Diagnosis Code D12.8
Information for Medical Professionals
The diagnosis code D12.8 is grouped in the following Diagnostic Related Group(s) (MS-DRG V34.0)
- 393 - OTHER DIGESTIVE SYSTEM DIAGNOSES WITH MCC
- 394 - OTHER DIGESTIVE SYSTEM DIAGNOSES WITH CC
- 395 - OTHER DIGESTIVE SYSTEM DIAGNOSES WITHOUT CC/MCC
Convert to ICD-9 General Equivalence Map
The ICD-10 and ICD-9 GEMs are used to facilitate linking between the diagnosis codes in ICD-9-CM and the new ICD-10-CM code set. The GEMs are the raw material from which providers, health information vendors and payers can derive specific applied mappings to meet their needs.
- 211.4 - Benign neopl rectum/anus (approximate) Approximate Flag
The approximate flag is on, indicating that the relationship between the code in the source system and the code in the target system is an approximate equivalent.
- Adenoma of rectum
- Benign neoplasm of anal canal
- Benign neoplasm of anus
- Benign neoplasm of rectum
- Benign neoplasm of rectum and anal canal
- Benign papilloma rectum
- Dysplasia of rectum
- Neoplasm of anal canal
- Rectal polyp
- Tubulovillous adenoma of anorectum
- Tubulovillous adenoma of rectum
- Villous adenoma of rectum
Index of Diseases and Injuries
References found for the code D12.8 in the Index of Diseases and Injuries:
- Type 1 Excludes Notes: Type 1 Excludes Notes
A type 1 Excludes note is a pure excludes note. It means “NOT CODED HERE!” An Excludes1 note indicates that the code excluded should never be used at the same time as the code above the Excludes1 note. An Excludes1 is used when two conditions cannot occur together, such as a congenital form versus an acquired form of the same condition.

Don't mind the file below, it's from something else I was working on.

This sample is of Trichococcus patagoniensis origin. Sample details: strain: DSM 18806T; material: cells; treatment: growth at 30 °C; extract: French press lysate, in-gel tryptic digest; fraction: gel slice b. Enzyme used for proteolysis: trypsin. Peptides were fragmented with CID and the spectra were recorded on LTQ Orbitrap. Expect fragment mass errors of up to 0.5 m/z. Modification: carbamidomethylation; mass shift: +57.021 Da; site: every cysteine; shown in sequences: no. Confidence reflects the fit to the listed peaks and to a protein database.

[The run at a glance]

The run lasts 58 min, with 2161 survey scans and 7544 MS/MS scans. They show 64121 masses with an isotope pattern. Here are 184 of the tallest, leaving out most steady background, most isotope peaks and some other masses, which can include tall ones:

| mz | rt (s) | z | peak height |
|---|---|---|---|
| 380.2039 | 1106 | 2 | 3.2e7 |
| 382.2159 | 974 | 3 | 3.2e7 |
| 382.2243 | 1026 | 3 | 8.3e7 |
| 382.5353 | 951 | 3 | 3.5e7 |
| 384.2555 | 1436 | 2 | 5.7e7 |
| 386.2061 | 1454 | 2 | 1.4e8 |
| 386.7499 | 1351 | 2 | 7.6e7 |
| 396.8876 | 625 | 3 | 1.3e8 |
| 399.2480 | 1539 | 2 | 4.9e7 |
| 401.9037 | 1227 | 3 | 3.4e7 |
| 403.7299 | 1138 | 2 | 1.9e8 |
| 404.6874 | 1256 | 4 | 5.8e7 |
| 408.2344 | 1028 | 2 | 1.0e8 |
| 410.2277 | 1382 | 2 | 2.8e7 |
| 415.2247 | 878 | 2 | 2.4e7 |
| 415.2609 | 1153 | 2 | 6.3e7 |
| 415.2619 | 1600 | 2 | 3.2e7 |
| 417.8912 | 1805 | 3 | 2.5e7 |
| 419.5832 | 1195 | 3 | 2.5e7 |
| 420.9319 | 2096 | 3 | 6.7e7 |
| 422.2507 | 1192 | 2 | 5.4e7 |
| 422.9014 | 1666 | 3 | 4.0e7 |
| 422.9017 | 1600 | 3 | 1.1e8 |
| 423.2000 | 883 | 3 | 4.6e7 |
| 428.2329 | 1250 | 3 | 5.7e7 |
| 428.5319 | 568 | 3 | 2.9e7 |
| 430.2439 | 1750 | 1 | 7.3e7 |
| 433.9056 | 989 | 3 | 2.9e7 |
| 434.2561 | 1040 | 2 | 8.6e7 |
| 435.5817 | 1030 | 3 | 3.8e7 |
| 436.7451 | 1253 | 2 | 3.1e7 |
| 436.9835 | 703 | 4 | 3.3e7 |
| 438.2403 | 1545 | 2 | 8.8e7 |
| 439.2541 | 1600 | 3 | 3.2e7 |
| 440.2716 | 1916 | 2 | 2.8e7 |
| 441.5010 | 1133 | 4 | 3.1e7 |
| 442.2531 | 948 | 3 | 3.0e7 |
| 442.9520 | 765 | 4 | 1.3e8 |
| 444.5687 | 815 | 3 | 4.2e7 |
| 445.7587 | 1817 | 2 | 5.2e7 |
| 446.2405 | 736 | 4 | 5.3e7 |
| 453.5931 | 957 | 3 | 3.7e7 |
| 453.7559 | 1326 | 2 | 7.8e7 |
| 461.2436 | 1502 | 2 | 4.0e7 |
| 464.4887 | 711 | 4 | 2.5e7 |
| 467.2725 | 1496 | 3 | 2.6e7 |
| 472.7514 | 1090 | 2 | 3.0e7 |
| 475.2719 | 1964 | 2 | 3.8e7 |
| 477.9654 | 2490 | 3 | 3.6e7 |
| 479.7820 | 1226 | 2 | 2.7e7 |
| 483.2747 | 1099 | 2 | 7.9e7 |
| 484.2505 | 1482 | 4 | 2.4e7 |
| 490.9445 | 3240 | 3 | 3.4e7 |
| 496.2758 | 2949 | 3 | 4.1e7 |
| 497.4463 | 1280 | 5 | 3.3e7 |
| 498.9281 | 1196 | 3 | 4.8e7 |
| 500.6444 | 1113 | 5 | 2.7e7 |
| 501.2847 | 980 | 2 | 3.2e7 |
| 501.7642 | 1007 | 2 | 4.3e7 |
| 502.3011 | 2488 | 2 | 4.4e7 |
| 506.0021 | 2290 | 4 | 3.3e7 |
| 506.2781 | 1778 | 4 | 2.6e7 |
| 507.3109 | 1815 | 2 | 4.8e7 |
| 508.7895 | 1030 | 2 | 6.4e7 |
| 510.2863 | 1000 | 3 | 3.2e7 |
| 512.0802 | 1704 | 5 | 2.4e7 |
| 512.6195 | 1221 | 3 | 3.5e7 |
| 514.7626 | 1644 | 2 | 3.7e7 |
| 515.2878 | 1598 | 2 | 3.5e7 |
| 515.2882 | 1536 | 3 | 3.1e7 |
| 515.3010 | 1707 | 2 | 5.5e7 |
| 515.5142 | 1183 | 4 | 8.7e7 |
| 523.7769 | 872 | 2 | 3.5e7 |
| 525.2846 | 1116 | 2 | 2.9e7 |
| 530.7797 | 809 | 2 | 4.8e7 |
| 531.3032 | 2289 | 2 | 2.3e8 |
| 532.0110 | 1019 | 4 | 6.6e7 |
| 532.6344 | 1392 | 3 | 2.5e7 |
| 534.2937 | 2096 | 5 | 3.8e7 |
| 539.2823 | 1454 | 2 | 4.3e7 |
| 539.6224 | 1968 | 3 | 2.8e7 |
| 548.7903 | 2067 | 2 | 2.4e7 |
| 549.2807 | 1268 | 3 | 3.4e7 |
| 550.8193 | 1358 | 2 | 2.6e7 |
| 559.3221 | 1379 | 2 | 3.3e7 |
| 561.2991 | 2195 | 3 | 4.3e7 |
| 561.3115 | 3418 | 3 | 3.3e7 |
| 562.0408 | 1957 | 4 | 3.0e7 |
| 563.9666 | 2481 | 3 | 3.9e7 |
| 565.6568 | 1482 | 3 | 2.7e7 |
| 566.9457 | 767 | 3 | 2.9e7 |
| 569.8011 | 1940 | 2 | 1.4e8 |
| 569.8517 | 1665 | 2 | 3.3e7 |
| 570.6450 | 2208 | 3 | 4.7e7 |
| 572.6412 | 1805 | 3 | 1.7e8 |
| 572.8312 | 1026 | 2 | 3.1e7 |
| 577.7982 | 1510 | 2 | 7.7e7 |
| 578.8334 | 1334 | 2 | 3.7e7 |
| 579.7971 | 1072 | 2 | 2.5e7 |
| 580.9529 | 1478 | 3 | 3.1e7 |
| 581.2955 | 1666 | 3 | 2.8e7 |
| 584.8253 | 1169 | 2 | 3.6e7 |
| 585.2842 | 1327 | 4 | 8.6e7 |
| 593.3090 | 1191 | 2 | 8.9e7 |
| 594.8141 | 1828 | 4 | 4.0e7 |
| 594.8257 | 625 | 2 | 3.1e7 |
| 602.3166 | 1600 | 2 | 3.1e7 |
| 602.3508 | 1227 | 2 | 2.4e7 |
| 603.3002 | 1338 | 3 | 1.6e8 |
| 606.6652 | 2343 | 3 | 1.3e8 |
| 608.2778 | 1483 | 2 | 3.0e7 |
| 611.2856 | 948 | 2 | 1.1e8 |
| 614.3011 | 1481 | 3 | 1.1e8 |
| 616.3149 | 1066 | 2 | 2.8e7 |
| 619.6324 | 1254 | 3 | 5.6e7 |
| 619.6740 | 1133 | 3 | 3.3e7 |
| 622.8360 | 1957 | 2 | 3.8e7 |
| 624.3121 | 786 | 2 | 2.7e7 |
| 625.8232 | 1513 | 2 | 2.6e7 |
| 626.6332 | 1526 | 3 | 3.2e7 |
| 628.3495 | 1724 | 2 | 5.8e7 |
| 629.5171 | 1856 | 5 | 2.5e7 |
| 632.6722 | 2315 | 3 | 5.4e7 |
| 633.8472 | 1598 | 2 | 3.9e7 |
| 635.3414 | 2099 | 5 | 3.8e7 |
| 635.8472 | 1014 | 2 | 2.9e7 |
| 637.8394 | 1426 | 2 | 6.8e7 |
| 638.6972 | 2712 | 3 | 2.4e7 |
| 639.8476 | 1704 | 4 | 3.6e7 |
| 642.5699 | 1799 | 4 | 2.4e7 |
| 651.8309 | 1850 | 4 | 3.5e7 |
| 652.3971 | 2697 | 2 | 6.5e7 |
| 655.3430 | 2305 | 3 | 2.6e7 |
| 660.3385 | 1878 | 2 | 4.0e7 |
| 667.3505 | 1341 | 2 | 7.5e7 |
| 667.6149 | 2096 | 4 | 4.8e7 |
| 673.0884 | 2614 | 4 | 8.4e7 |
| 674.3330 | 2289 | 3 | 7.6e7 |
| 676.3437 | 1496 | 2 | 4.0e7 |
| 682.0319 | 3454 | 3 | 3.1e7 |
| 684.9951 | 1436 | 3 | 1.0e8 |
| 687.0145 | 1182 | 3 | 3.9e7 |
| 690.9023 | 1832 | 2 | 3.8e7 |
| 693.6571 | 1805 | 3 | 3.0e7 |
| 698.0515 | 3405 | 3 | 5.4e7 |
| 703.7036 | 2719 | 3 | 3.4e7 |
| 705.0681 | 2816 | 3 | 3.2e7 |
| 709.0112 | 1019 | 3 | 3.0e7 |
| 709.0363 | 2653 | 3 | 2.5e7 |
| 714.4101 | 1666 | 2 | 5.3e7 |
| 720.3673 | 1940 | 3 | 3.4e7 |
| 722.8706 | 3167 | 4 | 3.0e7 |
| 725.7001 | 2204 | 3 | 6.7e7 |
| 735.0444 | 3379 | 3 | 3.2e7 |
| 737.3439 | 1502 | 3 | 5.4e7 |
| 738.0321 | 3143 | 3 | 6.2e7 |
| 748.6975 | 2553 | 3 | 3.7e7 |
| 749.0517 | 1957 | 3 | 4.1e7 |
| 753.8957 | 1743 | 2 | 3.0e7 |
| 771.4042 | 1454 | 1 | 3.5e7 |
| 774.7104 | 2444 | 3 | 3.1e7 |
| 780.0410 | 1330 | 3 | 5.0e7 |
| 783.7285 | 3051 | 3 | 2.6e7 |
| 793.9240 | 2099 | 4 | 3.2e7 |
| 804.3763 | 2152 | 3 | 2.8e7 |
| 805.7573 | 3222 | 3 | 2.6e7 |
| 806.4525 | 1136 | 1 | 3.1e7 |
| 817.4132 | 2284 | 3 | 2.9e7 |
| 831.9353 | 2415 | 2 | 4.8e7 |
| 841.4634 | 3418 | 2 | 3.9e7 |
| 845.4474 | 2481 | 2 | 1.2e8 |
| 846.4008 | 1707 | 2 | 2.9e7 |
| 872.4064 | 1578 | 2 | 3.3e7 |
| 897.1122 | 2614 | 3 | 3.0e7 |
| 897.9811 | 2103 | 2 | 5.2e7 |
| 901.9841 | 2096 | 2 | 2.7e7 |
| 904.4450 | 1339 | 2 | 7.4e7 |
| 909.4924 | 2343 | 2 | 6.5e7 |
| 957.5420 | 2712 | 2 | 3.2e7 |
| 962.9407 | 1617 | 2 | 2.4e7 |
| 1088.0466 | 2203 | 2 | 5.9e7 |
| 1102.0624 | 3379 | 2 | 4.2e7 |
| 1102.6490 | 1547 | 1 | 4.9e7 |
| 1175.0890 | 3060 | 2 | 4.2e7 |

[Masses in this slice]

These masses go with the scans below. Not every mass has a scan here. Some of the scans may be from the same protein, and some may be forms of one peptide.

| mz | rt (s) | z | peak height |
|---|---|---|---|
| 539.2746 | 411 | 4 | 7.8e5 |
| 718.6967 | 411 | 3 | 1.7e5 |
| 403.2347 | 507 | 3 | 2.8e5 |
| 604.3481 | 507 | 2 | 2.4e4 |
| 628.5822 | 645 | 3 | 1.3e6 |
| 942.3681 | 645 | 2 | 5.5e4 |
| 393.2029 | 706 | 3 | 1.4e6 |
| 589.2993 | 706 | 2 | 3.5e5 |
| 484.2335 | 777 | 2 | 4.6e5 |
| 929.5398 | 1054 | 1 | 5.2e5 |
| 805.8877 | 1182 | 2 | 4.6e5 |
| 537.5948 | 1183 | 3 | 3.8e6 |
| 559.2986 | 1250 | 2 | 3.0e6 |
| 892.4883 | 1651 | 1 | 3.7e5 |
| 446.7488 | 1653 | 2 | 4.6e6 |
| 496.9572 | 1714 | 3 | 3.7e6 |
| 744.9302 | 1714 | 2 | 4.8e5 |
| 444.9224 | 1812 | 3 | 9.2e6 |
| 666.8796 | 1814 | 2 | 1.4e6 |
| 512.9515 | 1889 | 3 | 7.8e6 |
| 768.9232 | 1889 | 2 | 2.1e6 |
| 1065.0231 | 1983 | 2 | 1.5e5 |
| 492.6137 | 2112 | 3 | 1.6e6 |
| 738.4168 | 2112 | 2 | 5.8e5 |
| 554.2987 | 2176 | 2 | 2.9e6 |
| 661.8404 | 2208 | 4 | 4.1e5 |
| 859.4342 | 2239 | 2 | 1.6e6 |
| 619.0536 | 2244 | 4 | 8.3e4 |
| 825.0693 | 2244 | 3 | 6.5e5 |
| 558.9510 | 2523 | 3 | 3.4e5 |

- benign carcinoid tumor of the rectum (D3A.026)
Information for Patients
Also called: Benign cancer, Benign neoplasms, Noncancerous tumors
Tumors are abnormal growths in your body. They can be either benign or malignant. Benign tumors aren't cancer. Malignant ones are. Benign tumors grow only in one place. They cannot spread or invade other parts of your body. Even so, they can be dangerous if they press on vital organs, such as your brain.
Tumors are made up of extra cells. Normally, cells grow and divide to form new cells as your body needs them. When cells grow old, they die, and new cells take their place. Sometimes, this process goes wrong. New cells form when your body does not need them, and old cells do not die when they should. These extra cells can divide without stopping and may form tumor.
Treatment often involves surgery. Benign tumors usually don't grow back.
NIH: National Cancer Institute
- Biopsy - polyps (Medical Encyclopedia)
- Cherry angioma (Medical Encyclopedia)
The rectum is the lower part of your large intestine where your body stores stool. Problems with rectum are common. They include hemorrhoids, abscesses, incontinence and cancer.
Many people are embarrassed to talk about rectal troubles. But seeing your doctor about problems in this area is important. This is especially true if you have pain or bleeding. Treatments vary depending on the particular problem.
NIH: National Institute of Diabetes and Digestive and Kidney Diseases
- Anorectal abscess (Medical Encyclopedia)
- Digital rectal exam (Medical Encyclopedia)
- Lower GI Series - NIH (National Institute of Diabetes and Digestive and Kidney Diseases)
- Proctitis (Medical Encyclopedia)
- Rectal biopsy (Medical Encyclopedia)
- Rectal prolapse (Medical Encyclopedia)
- Rectal prolapse repair (Medical Encyclopedia)